I read Sylvia Rivera’s essay “Queens in Exile: the Forgotten Ones” for the first time in February and I think about it most days since. Reading it is like holding fire in your hands. Rivera’s words blaze off the page as she writes about the violence in her life since childhood, her experiences in street sex work, starting Street Transvestite Action Revolutionaries with Marsha P. Johnson, and her life as a revolutionary.
There is so much struggle in this essay, threaded through with brilliant utopian vision. On every page, and in every sentence, Rivera commits her life to other street sex working trans women. There’s a beautiful everydayness in the way she writes about hustling and housing girls and planning demonstrations. To me, the most profound conclusion of this essay is the fact of its existence; structural violence could not ultimately impede Rivera’s words from being heard and mapping out a living blueprint for a new world for younger generations.
We Too: Essays on Sex Work and Survival is in the lineage of “Queens in Exile,” wherein sex workers speak about their lives, their struggles, their politics in no uncertain terms. In plain and vivid language. In this anthology, edited by Natalie West and Tina Horn, sex workers across the industry write about the violence in their lives — most painfully wielded against them by police and the state. Hookers, hustlers, cam models, porn performers, Dommes, dancers, and activists write about sexual assault, parenting, racial capitalism, consent, and identity with richness and specificity. The writing is stark and honest and poetic and real. I read We Too in just a few sittings, turning the pages with one thought looping in my mind: I feel this. I feel this. I feel this, too.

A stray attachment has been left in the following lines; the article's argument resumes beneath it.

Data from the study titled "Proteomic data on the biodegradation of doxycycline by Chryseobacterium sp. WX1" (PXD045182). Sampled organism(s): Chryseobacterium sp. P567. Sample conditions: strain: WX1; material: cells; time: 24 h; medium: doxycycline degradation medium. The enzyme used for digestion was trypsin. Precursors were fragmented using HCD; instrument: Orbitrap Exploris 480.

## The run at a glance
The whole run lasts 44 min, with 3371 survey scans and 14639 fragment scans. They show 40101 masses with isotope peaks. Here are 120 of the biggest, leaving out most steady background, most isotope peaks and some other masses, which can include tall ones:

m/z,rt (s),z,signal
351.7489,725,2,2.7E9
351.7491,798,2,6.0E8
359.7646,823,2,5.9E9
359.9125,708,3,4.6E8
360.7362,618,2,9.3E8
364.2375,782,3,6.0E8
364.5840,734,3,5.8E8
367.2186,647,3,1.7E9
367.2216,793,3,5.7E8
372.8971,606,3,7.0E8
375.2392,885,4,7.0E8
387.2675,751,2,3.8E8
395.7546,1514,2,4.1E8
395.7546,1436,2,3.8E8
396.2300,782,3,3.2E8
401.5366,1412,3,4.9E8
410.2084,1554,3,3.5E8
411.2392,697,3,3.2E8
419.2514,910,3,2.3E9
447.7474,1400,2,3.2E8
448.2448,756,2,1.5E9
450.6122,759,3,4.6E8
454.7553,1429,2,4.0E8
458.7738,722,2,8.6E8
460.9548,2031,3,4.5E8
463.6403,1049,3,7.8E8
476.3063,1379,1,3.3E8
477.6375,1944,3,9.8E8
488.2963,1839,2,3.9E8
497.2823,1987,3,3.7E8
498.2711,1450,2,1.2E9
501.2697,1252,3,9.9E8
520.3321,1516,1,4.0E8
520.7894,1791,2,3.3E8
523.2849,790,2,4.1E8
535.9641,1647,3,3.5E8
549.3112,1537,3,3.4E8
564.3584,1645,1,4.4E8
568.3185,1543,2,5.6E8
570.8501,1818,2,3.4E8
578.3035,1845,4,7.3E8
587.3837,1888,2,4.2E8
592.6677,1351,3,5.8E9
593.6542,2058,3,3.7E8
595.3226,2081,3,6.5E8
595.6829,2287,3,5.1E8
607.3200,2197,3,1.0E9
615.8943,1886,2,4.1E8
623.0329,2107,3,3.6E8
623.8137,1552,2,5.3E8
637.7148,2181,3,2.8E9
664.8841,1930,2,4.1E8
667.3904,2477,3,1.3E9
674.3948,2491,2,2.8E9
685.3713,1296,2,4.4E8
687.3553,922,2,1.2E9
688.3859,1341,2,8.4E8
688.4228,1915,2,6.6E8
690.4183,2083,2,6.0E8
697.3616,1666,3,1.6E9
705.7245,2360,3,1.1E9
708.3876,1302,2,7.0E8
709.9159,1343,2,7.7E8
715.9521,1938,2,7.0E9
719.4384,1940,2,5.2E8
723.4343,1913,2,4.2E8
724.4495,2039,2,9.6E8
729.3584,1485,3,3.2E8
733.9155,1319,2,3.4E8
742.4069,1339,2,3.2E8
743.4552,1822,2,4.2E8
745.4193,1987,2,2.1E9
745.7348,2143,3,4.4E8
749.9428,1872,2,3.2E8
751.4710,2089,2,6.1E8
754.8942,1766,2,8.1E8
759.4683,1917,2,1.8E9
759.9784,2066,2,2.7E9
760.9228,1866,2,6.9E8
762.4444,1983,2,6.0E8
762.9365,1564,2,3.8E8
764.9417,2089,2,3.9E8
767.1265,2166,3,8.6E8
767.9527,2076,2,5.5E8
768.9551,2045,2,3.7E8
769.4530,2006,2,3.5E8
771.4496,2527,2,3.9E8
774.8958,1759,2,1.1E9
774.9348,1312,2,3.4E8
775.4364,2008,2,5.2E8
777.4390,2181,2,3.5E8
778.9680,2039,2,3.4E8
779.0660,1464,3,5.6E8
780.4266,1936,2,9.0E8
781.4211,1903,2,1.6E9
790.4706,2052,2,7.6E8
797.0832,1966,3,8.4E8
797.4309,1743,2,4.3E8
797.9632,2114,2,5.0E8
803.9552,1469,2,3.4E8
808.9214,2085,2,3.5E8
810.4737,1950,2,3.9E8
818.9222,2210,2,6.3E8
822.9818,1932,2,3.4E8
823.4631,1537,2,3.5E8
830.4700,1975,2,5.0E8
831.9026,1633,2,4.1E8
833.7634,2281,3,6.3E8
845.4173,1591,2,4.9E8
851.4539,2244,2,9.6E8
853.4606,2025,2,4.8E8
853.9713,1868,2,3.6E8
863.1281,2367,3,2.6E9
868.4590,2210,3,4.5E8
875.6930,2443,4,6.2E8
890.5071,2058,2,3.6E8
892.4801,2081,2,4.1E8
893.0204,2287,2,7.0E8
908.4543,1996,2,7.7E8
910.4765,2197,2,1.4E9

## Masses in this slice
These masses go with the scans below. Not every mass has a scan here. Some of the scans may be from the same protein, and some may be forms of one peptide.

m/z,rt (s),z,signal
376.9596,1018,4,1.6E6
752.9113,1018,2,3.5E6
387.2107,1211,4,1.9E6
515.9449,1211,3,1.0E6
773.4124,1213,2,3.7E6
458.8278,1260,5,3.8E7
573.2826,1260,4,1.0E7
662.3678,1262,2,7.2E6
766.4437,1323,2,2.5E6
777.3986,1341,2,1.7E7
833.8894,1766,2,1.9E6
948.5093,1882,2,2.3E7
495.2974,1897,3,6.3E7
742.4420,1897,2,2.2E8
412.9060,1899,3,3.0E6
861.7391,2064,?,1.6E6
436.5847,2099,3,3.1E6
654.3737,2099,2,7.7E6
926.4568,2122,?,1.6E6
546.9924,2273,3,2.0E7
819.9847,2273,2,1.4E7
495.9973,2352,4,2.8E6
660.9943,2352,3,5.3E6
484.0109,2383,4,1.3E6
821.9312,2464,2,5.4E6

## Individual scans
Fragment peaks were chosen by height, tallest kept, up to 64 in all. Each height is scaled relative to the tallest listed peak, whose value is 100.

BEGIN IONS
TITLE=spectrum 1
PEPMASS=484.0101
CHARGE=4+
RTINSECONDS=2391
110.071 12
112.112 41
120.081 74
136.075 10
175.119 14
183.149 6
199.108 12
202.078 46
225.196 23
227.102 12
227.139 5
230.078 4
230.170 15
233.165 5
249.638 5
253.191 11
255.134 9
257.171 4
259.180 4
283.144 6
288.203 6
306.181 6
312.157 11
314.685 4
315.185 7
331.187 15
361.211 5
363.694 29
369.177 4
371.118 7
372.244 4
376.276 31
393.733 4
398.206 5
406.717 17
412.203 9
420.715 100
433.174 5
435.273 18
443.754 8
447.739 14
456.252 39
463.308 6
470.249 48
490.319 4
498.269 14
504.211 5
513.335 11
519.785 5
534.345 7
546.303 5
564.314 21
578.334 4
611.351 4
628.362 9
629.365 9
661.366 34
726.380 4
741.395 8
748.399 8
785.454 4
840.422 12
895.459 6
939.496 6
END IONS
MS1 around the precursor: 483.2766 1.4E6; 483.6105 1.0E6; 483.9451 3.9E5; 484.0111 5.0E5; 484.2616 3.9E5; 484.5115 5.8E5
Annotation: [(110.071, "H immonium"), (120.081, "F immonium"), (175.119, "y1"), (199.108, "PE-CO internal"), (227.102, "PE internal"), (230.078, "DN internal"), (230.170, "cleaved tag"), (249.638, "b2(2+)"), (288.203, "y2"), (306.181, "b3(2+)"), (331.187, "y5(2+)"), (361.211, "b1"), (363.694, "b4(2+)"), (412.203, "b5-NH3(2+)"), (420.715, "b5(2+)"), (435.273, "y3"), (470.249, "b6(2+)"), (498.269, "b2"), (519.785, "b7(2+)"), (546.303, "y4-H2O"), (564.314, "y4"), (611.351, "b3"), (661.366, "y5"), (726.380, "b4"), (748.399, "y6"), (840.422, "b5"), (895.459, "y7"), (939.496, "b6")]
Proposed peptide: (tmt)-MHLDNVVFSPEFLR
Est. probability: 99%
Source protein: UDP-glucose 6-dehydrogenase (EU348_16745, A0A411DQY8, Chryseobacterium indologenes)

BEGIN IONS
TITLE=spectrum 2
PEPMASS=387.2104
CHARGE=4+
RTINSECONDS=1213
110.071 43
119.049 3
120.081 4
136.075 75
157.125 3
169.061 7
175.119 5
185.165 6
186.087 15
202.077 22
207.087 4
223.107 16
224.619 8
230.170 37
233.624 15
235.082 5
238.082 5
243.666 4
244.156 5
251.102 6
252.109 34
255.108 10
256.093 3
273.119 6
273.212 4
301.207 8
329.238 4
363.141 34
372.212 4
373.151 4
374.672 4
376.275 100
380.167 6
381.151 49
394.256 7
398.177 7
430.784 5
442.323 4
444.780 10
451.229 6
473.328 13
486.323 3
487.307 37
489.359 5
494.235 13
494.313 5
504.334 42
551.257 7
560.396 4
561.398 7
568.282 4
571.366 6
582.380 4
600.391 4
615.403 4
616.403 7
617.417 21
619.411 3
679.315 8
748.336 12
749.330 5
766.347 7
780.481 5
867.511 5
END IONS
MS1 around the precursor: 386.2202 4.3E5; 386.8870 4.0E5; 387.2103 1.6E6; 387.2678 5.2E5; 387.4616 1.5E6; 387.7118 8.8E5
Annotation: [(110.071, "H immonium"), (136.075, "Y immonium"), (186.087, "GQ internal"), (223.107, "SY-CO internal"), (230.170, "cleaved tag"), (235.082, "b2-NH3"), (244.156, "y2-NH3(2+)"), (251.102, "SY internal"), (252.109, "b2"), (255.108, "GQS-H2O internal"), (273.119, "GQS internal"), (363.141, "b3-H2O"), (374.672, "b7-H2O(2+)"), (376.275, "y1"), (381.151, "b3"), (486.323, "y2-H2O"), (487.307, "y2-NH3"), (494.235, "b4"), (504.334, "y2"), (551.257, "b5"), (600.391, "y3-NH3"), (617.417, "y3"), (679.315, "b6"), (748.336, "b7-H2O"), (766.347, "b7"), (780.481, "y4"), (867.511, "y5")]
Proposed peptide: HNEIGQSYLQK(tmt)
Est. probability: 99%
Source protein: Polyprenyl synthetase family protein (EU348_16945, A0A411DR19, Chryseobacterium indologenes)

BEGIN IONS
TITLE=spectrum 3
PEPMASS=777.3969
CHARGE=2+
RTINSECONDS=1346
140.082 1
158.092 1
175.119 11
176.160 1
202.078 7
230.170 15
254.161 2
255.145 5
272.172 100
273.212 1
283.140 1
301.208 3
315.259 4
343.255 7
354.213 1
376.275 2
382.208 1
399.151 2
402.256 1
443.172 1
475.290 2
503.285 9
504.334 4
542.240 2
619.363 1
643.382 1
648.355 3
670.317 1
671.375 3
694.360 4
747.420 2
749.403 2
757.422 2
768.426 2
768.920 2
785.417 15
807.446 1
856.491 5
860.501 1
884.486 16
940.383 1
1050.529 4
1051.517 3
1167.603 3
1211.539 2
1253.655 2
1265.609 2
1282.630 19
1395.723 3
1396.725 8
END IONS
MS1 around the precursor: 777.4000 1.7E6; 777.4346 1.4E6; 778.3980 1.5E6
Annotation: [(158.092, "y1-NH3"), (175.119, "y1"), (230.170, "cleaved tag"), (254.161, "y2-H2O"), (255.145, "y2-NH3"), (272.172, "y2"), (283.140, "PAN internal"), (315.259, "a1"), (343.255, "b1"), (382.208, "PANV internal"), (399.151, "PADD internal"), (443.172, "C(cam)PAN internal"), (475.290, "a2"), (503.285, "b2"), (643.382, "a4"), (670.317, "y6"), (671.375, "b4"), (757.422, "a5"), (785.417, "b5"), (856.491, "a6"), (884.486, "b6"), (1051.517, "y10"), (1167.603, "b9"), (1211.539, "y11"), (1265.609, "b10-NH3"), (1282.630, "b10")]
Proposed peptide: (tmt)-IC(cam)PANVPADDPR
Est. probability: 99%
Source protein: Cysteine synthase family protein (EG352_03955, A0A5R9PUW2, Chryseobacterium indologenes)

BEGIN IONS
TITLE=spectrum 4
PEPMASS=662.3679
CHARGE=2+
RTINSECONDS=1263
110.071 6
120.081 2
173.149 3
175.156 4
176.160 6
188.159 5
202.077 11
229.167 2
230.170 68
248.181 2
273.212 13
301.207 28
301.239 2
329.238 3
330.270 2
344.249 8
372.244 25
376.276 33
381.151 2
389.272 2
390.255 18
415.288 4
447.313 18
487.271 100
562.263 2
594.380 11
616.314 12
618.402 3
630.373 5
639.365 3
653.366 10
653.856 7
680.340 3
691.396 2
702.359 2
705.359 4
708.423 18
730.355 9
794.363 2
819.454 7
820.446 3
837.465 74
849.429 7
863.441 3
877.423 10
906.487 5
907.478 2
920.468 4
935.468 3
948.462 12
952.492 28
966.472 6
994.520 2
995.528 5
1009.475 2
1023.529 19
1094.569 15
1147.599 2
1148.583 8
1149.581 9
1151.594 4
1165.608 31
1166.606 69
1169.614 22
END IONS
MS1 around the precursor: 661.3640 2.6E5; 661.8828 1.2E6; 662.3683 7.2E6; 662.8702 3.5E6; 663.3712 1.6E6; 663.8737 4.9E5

The foreword by Selena the Stripper frames this anthology as special, complex, and unflinching in its resistance to the categories that mainstream society has constructed for sex workers. Fae writes, “Too often those of us who are advocating for the dignity and rights of sex workers are afraid to voice these less-than-positive experiences… But in this fight, there is room to demand more. Yes, I can say I was raped, but that doesn’t give you license to take away the place where I work, the means by which I support myself, and my financial independence.” Powerful charges like this one, that slice through dangerous rhetoric about sex workers as always-already victimized or – on the other hand – perfectly empowered, show up in every single essay.
I was moved when Ashley Paige wrote about loving a good mindfuck as a Professional Domme in “That Sliver of Light.” This comes after Paige writes about the abuse she faced in her work as a street-based sex worker, and that through-line from coercion and violence to self-empowerment is so brave and tenacious. In “Bifurcating,” Juniper Fitzgerald writes about being “the fucking personification of a cautionary tale” as a drug-using sex worker and mother and their prose is quicksilver, luminous. Sonya Aragon’s “Whores at the End of the World” is a stunning meditation on disease and criminality in the context of the COVID-19 pandemic that deftly skewers the state as the arbiter of violence.